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Former soldier charged with murder over killing of bikie boss Nick Martin


Magistrate Woods also granted a prosecution application for court proceedings to be closed from here on, with only media allowed to attend future hearings.

The accused sat quietly in the dock between two police officers during his brief hearing but was not required to speak.

At times he glanced at the media in the public gallery.

His lawyer David Manera said he was engaged in the matter on Monday night following the man’s arrest at his house in Perth’s southern suburbs.

“We had five minutes together,” he said.

“I suspect it’s for his own safety [that this morning’s hearing was held in a special court].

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Homicide detectives, who had been interviewing the man since his arrest on Monday night, were present in court for the first appearance.

The man, who will be remanded in custody until his next appearance on April 28, was escorted from court in a police van — with police blocking off streets to allow for the exit.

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ANZ boss Shayne Elliott isn’t buying the buy now, pay later or bitcoin hype


That reflects the bank’s wider approach to disruption, an area in the spotlight after high-profile deals such as Commonwealth Bank’s investment in BNPL business Klarna and NAB’s planned purchase of neobank 86 400.

Elliott does not downplay the challenge or the high stakes of the competitive threat, and even admits the model of banks filling all manner of customers’ financial needs probably won’t survive.

‘Apparently when you buy something and pay for it later, apparently that’s not borrowing.’

Shayne Elliott, ANZ chief executive

“The big picture is that our industry is going through a massive level of disruption and disaggregation,” he says. “We’ve got competitors picking off bits of it, whether it’s in the payments sector, whether it’s in small business lending. We need to decide where we’re going to play.”

Even so, he is adamant ANZ will not adopt a “lipstick on a pig” strategy of adding new digital features without making more fundamental change to its business model. So it seems safe to assume ANZ will not follow NAB and snap up a neobank anytime soon.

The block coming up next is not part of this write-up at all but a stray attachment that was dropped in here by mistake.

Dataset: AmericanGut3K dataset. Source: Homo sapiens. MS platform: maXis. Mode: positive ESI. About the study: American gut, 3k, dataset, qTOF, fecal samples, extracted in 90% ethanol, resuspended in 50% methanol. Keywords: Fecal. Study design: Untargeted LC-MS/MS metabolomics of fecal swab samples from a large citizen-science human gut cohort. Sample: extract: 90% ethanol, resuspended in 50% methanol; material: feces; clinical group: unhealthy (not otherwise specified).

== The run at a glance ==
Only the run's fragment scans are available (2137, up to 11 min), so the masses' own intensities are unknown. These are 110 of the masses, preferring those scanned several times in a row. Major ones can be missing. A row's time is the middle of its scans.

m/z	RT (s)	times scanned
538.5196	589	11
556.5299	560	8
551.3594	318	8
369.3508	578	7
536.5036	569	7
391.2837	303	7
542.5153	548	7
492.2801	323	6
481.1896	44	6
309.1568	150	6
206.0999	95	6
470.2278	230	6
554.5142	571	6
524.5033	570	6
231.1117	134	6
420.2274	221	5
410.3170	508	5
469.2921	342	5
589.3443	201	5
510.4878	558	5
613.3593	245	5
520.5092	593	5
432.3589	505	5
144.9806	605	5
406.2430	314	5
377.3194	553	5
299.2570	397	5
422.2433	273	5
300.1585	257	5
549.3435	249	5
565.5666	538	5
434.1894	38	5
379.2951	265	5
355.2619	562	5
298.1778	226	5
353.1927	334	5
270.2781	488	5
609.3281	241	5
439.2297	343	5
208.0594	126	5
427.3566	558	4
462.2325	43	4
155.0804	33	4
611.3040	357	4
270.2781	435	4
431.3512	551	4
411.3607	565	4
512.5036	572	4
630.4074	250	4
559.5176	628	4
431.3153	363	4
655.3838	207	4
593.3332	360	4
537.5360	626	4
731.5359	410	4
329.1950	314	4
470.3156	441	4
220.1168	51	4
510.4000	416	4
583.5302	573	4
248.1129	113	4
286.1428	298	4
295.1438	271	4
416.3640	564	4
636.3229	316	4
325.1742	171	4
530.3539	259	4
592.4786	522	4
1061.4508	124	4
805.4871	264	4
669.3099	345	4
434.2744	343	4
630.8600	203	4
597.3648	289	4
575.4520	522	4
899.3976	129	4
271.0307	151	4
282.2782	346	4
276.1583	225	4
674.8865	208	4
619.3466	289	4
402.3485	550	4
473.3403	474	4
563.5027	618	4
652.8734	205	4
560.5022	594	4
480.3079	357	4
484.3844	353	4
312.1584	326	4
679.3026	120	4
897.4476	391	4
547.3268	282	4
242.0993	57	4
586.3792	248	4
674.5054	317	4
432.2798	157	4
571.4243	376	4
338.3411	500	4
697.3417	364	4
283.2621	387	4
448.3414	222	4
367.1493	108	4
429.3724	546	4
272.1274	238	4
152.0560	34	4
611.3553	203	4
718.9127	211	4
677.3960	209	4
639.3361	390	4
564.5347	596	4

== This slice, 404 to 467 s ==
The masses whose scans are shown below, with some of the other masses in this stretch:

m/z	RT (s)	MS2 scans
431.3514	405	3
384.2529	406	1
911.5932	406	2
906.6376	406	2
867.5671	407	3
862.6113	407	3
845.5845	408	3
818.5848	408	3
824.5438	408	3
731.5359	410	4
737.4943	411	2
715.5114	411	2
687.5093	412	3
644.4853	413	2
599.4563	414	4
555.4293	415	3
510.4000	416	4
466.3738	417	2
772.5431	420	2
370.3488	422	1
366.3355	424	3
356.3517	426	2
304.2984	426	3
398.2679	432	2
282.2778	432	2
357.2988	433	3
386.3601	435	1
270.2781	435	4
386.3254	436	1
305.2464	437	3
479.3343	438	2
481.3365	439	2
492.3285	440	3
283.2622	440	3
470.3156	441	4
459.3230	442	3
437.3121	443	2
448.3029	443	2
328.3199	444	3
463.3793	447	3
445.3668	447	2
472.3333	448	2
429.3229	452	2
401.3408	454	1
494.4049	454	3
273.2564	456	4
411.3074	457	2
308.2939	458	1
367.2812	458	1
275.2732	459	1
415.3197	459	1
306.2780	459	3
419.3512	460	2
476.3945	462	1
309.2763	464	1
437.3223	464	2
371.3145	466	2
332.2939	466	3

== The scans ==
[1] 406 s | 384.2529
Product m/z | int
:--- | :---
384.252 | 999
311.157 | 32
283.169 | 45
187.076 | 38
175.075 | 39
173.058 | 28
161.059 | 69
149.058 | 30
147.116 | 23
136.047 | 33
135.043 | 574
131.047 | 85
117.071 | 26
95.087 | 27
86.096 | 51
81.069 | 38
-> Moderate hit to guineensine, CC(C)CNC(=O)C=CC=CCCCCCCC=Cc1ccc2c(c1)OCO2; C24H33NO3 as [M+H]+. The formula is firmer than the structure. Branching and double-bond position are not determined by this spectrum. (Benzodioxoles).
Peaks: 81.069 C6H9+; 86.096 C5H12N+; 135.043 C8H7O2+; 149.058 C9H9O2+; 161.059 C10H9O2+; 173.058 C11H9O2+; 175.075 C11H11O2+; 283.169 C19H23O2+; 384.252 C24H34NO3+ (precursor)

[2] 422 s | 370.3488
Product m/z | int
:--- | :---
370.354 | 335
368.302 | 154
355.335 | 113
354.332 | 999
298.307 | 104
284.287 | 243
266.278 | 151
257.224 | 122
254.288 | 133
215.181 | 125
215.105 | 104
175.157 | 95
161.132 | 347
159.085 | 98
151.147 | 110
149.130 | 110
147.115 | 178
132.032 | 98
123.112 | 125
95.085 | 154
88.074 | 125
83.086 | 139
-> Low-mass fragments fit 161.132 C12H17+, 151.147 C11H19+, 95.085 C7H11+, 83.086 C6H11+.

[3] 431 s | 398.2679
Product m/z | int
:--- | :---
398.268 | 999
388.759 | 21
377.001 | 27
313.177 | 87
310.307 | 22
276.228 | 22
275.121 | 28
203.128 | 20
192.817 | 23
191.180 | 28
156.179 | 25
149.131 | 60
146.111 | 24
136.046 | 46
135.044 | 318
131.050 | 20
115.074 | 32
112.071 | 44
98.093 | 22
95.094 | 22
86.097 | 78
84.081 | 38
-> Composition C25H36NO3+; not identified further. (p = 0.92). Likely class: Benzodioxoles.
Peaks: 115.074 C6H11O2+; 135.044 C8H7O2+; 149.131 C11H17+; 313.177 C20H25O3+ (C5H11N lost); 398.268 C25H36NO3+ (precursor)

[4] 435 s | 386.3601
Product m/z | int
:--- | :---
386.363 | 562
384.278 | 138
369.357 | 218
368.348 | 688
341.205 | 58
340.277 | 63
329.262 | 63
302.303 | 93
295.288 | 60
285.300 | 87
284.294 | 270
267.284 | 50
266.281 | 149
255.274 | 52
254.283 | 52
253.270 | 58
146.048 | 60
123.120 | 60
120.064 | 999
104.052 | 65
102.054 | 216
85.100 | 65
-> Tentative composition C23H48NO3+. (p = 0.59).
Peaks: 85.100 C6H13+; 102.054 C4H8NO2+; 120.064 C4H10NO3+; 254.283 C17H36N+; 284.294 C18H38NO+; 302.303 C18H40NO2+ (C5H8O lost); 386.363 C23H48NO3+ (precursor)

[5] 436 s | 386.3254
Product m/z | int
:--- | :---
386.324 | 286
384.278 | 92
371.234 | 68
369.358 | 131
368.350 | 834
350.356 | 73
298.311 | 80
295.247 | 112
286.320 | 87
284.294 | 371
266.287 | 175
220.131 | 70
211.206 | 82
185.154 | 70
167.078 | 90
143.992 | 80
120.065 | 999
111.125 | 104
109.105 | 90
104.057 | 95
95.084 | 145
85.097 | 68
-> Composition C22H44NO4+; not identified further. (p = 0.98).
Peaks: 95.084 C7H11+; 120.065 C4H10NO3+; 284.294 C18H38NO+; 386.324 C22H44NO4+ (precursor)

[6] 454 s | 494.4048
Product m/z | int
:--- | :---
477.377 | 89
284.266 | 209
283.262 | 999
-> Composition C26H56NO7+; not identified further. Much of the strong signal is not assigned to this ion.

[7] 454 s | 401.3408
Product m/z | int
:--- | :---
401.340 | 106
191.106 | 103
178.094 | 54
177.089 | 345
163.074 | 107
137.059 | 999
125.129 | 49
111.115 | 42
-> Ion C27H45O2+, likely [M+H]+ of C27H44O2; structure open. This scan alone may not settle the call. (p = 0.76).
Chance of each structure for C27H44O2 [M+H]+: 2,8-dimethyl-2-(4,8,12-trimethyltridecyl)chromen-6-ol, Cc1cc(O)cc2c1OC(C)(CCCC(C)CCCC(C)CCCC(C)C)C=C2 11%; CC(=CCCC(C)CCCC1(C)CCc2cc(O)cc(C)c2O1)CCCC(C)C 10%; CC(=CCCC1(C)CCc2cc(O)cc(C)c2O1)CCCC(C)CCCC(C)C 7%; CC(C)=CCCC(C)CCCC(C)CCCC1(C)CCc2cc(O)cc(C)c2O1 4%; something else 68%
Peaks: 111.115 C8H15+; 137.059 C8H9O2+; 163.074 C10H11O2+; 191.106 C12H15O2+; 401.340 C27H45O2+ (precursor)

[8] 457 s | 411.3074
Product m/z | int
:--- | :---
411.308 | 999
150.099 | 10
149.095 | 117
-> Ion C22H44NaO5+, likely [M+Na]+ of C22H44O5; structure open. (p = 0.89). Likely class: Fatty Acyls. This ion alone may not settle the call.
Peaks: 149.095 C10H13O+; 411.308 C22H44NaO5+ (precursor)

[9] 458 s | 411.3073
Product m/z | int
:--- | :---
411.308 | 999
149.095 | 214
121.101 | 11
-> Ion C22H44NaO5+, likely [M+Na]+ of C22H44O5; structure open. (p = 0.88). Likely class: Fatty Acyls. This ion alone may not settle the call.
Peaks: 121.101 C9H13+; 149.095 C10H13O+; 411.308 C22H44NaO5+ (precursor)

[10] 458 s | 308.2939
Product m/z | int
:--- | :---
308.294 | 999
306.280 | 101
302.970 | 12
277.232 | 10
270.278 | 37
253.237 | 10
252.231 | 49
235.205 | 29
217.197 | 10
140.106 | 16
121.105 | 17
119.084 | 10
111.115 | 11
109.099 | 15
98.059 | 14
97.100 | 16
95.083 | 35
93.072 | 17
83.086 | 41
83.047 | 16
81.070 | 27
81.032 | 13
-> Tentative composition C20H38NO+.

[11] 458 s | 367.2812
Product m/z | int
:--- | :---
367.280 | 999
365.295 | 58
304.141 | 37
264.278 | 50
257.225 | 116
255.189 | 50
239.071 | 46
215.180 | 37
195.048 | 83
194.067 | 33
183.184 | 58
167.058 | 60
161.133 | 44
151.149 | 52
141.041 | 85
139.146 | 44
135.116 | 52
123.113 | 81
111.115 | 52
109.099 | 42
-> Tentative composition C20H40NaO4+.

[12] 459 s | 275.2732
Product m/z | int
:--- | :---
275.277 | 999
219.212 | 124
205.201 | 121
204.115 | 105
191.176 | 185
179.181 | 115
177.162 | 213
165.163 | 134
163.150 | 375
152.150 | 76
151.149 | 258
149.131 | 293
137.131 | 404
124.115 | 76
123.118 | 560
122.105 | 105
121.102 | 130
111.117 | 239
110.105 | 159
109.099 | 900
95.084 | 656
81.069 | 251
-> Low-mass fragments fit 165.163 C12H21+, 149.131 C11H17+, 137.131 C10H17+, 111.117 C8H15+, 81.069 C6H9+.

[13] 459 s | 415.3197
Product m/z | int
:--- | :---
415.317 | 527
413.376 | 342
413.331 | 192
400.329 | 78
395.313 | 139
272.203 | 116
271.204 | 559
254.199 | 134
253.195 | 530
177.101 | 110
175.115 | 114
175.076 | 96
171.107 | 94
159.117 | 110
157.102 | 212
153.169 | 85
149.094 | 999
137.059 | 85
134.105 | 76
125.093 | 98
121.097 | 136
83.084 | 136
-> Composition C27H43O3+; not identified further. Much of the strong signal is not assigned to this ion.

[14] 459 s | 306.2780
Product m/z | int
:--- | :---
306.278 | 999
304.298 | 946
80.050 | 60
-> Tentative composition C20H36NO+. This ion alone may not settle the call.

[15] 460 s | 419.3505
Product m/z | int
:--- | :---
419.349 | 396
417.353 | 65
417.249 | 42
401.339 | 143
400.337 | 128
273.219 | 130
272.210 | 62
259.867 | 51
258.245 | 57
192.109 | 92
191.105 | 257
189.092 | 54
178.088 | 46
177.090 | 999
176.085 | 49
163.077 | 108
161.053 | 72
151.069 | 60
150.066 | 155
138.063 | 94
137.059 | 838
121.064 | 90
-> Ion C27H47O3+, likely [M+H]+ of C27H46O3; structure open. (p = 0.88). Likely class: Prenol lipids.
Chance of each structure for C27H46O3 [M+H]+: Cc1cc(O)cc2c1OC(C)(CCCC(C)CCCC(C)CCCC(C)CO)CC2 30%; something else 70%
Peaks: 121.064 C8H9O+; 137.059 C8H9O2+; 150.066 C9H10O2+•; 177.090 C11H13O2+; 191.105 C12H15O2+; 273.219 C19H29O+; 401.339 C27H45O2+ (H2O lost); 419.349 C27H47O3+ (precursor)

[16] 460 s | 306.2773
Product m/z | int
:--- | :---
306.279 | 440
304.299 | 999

“We could go down the ‘Oh, you know, buy now, pay later, neobank, that sort of thing, let’s buy some of those’. I don’t think that’s really fundamentally changing the business,” he says.

TIME TO ‘SHIFT GEARS’

After taking the reins in early 2016 from former chief Mike Smith, much of Elliott’s early focus was on scaling back a push into Asia led by Smith, and simplifying its operations. He says the bank is now entering a new phase in its strategy.

As the economy emerges from the pandemic recession in far better shape than feared, Elliott says it’s time for ANZ to “shift gears” and put more emphasis on growth.

“We’ve been cleaning up, we’ve spent a lot of time simplifying the bank. We didn’t do that to be smaller. The purpose was to strengthen our core for, ultimately, growth. And now we feel it’s time to shift gears and move into that,” he says.

So, what will the bank do to try to realise these growth ambitions?

Elliott emphasises it will remain focused on its “fundamental” priorities: helping customers buy homes, run businesses and move capital around the region.

One example he points to is the bank’s stake in the digital mortgage platform Lendi, which is merging with Commonwealth Bank’s Aussie Home Loans.

Expanding its $280 billion mortgage portfolio also seems to be a high priority, through organic growth or potentially through acquisitions. ANZ was one of the interested parties in ME Bank, a mortgage lender sold to Bank of Queensland last month, and it has also reportedly been looking at AMP’s banking unit, which is on the auction block.

Without commenting on specific deals, Elliott confirms the bank is open to acquisitions, as one way of growing.

But consistent with his scepticism towards neobanks and BNPL, he says any deals would probably not be aimed at buying technology, but to acquire businesses “that are really core to us, where we can get customers”.

“We feel we’re in a confident position to be able to look at those things, we’re not going to do anything silly, we’re not going to overpay. But I think we’d be foolish not to look,” he says.

“It’s in our core business. This is not about new adventures. We’re not trying to find new exciting things to do.”

“VERY, VERY SHALLOW CLIFF”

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The bank’s confidence is no doubt helped by a much better economic backdrop, which has pushed bank shares sharply higher, with ANZ’s closing price hitting $29.10 on Tuesday, the highest since August 2018.

With unemployment much lower than feared, Elliott says his view of the economy is “more positive than not,” and he is full of praise for the actions of state and federal governments.

“The reality is that the so-called cliff that we all feared is a very, very shallow cliff, if it all,” he says.

House prices have bounced back strongly, and Elliott says the bank is watching closely but expecting the growth to continue. “There are reasons to believe that house prices will remain reasonably well supported,” he says. “We’re not predicting a house price correction or anything.”